The hyphen or “dash” combines (or compounds) words like fair-haired, tight-lipped, plot-focused, or weight-bearing. These are compound words. The hyphen is also used as a minus sign, and it’s the number separator in your phone and social security numbers. Those are the only times you are supposed to use the “plain dash.” Surprised? Yeah, many of us are.

The En dash means “to” or “through.” As in, “The kids have winter break from December 23–January 7.” Or, “I have a meeting from 9–11 a.m.” Notice there are NO spaces before or after the En dash. There are no spaces before or after any of the “dashes,” yes, even the hyphen.

The one we call “dash” most of the time, is actually an Em Dash. It is the size of two hyphens, and if you are typing along in Word and you hit that hyphen key twice and keep going, it will automatically turn it into an Em dash for you. Thanks, Microsoft! Otherwise I’d go crazy hitting that special characters key. Sheesh. So, the Em dash is used for bold interjections or brings attention to the bit that’s set apart.

If a comma works, by all means, use the comma. Did you see what I just did there? I set apart the clause “by all means” with a pair of commas. (It’s called a parenthetical phrase.) That’s what you normally do and it’s grammatically correct. But if you want to make an impactful break in the sentence, use Em dashes to set apart the clause. If you saw a dark shadow outside your house last night and the cat’s missing the next morning, you might say, “Someone evil—surely the shadow from last night—has kidnapped the cat!”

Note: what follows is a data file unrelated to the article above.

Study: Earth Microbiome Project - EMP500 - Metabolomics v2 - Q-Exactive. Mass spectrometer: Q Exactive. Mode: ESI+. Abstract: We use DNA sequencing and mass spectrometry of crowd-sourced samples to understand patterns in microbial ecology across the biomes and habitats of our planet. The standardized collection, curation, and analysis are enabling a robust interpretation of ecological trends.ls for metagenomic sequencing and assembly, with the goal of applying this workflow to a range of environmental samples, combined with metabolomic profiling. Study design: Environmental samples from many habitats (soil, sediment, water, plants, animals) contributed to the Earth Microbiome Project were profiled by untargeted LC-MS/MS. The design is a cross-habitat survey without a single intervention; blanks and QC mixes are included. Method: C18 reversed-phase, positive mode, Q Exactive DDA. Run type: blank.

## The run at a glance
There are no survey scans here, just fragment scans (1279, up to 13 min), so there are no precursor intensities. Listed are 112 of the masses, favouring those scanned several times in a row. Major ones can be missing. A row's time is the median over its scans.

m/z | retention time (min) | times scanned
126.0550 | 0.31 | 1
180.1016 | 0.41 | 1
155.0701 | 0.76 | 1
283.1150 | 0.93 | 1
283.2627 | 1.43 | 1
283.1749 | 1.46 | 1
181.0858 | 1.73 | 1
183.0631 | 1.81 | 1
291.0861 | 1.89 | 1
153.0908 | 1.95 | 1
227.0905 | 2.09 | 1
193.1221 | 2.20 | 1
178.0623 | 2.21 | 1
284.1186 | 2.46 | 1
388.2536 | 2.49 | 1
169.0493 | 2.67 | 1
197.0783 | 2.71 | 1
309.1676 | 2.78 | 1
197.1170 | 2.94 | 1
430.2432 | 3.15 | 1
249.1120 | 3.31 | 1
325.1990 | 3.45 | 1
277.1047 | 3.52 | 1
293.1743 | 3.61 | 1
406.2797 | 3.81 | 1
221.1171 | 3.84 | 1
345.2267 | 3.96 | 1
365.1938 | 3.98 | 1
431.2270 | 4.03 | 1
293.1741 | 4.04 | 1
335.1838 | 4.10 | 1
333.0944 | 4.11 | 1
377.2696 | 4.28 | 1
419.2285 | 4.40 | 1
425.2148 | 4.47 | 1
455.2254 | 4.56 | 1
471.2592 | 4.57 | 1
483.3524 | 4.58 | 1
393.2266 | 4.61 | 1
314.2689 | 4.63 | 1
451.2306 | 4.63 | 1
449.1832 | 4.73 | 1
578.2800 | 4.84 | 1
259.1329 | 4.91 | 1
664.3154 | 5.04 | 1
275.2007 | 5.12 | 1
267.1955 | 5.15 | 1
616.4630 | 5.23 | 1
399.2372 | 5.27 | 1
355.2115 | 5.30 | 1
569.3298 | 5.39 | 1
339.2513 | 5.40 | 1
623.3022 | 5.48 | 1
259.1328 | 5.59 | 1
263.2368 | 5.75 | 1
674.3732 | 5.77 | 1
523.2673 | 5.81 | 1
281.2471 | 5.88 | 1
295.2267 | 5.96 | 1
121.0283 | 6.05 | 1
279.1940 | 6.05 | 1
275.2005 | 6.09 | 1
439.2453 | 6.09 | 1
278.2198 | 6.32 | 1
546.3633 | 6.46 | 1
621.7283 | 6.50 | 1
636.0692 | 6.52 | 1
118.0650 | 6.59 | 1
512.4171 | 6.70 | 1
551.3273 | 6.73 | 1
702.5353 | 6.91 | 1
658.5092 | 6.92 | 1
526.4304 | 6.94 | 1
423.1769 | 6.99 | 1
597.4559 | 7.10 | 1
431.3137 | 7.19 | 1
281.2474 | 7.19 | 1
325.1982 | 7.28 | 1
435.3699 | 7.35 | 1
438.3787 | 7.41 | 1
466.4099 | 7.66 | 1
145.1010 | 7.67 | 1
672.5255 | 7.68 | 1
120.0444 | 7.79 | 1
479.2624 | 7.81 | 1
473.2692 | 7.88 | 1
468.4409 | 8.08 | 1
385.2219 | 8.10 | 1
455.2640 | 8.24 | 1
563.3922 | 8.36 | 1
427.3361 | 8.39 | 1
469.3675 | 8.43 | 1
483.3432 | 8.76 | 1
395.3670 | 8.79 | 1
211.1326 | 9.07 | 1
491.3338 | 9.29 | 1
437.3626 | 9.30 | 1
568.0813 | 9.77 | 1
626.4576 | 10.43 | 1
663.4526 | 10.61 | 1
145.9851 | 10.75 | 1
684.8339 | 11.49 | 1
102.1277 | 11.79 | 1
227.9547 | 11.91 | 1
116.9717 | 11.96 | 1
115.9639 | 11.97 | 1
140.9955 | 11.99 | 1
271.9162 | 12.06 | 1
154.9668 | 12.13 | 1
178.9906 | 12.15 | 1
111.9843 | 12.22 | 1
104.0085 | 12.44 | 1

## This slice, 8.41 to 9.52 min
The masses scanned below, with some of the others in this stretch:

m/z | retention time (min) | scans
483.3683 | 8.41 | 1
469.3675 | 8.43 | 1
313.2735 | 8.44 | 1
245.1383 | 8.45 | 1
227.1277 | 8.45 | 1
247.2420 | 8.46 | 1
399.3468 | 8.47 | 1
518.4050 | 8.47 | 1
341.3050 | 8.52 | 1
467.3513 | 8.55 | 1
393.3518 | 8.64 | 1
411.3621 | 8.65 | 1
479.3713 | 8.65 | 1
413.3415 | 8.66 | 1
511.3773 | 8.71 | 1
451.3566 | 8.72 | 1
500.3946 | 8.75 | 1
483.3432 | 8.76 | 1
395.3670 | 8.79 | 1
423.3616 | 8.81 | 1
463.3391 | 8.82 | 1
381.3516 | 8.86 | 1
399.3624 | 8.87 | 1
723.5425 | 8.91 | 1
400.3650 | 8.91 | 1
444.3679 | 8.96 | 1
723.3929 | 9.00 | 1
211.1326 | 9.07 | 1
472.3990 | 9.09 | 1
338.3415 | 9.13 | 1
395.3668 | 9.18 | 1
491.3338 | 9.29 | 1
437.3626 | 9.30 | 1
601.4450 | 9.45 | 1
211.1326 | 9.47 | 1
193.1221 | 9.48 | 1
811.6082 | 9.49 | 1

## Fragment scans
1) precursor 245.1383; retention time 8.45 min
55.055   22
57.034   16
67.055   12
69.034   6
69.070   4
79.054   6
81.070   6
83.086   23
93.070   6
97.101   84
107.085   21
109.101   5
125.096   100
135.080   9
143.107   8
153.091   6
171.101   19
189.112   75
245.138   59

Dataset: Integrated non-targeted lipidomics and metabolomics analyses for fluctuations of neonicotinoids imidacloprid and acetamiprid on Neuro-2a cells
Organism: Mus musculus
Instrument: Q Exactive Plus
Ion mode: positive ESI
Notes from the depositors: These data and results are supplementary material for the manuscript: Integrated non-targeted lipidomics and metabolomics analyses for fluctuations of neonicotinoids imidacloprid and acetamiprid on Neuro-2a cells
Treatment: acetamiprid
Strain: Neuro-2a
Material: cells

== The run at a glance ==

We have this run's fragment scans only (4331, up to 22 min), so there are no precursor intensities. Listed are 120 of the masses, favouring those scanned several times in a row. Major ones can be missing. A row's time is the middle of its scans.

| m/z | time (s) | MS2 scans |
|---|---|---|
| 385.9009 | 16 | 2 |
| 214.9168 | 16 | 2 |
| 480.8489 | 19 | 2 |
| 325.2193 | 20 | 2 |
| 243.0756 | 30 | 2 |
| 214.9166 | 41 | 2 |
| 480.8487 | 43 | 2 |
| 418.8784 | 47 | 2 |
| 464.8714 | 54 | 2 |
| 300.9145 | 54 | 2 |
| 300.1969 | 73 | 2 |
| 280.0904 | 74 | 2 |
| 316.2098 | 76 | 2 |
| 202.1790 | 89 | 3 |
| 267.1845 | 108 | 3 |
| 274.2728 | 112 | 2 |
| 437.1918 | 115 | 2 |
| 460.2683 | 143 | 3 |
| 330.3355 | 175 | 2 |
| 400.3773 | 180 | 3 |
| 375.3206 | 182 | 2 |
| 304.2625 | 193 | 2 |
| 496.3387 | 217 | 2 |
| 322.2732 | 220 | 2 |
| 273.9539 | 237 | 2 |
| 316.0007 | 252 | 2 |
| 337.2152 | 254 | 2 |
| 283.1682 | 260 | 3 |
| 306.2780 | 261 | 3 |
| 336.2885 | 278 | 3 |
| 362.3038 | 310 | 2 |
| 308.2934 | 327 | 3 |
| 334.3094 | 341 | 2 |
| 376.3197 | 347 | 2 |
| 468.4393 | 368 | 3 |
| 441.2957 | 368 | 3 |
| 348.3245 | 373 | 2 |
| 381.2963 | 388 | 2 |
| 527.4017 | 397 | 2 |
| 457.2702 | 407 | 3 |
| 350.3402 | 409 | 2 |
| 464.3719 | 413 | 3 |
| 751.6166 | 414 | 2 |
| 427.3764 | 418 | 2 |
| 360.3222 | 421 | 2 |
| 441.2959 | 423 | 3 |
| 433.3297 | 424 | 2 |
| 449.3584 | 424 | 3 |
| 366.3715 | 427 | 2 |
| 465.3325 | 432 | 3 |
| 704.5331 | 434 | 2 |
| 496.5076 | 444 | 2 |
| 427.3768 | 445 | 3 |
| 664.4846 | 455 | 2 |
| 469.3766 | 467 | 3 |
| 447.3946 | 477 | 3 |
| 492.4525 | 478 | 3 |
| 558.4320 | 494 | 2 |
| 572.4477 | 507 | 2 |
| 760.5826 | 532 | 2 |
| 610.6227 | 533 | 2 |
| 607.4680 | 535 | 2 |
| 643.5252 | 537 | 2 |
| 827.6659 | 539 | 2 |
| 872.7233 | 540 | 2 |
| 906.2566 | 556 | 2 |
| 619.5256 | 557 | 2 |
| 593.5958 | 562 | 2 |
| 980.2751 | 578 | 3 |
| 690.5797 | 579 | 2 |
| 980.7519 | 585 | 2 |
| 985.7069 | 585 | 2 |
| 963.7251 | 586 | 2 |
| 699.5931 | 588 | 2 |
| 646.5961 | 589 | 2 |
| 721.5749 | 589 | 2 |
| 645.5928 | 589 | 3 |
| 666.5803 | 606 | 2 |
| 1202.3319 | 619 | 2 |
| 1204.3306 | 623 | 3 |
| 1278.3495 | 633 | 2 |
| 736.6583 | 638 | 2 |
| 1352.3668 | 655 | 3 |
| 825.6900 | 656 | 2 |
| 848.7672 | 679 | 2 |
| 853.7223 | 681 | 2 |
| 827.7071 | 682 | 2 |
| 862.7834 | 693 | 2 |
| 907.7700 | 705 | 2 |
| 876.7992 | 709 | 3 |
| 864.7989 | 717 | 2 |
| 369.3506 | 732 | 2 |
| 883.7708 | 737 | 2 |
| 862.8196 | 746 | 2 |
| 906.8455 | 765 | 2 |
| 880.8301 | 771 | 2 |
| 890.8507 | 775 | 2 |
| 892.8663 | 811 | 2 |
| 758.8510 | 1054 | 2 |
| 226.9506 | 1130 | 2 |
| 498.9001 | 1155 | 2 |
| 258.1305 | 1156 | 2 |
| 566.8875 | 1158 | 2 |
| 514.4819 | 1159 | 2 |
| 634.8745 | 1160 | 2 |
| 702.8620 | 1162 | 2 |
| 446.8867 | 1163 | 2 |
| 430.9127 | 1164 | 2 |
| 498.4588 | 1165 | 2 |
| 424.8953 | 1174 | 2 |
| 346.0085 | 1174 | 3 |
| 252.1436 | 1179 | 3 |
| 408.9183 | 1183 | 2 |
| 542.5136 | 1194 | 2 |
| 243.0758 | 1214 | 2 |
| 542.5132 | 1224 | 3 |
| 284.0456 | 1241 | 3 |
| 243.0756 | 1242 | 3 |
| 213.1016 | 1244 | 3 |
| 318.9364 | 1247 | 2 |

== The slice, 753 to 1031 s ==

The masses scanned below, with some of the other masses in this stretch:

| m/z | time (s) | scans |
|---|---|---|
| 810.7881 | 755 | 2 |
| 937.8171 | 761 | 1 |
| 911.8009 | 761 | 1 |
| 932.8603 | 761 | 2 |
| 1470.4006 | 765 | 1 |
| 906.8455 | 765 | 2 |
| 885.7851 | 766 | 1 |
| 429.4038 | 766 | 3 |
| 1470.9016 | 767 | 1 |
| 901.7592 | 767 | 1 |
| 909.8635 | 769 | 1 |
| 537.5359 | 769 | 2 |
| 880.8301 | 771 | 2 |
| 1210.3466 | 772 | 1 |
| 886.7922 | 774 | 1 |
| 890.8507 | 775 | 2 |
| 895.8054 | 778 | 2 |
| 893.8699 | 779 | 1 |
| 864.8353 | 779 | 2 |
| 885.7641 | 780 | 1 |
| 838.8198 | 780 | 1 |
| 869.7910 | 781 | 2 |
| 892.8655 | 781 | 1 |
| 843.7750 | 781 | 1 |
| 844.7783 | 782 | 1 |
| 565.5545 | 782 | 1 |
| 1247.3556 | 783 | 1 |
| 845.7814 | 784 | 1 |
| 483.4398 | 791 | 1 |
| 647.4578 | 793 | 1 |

It’s also the one used when a character leaves off the end of a sentence, or is interrupted.

She stands at the door. “Hey honey, how was your—”

“You wouldn’t believe the day I had today.” He sets down his briefcase.

“Uh huh?”

“Well, Tom got the promotion and I wanted to strangle him. Then I had meetings all day and got a new project that’s going to swamp me. What did you do today?’ he says as he drops his keys on the counter.

“Um, things—”

Notice that even when the Em dash is holding the end of that sentence, there are still no spaces.

One other thing the Em dash is good for, is when you are making lists that get confusing because there are commas within clauses. Like this:

Brenda spoke into the phone as she put up her feet, “I was getting ready for the camping trip, you know, and I had to wash the car first—take Billy’s pants to the tailor, he ruins every pair—pick up the groceries, those girls eat candy for breakfast, but not on my watch—and kennel the dog, you know she hates the kennel—all before Bill got back with the girl scouts.”

If I had used all commas in that sentence, it would have been unreadable. I hope that all makes sense. Or maybe it was a refresher. Either way, there you have it. All the ways we ruin the “dash.” Do you need a recap?

(-) Hyphen—used for compound words like rosy-cheeked and phone/social security numbers.

(–) En dash—used between numbers and dates like 1/27–1/30, Monday–Friday

(—) Em dash—used for setting clauses apart, lists with too many commas, and interruptions

Well, that’s all folks! It’s 5pm, but I can get a couple hours of writing in! Keep writing and I’ll see you next week!

~jenn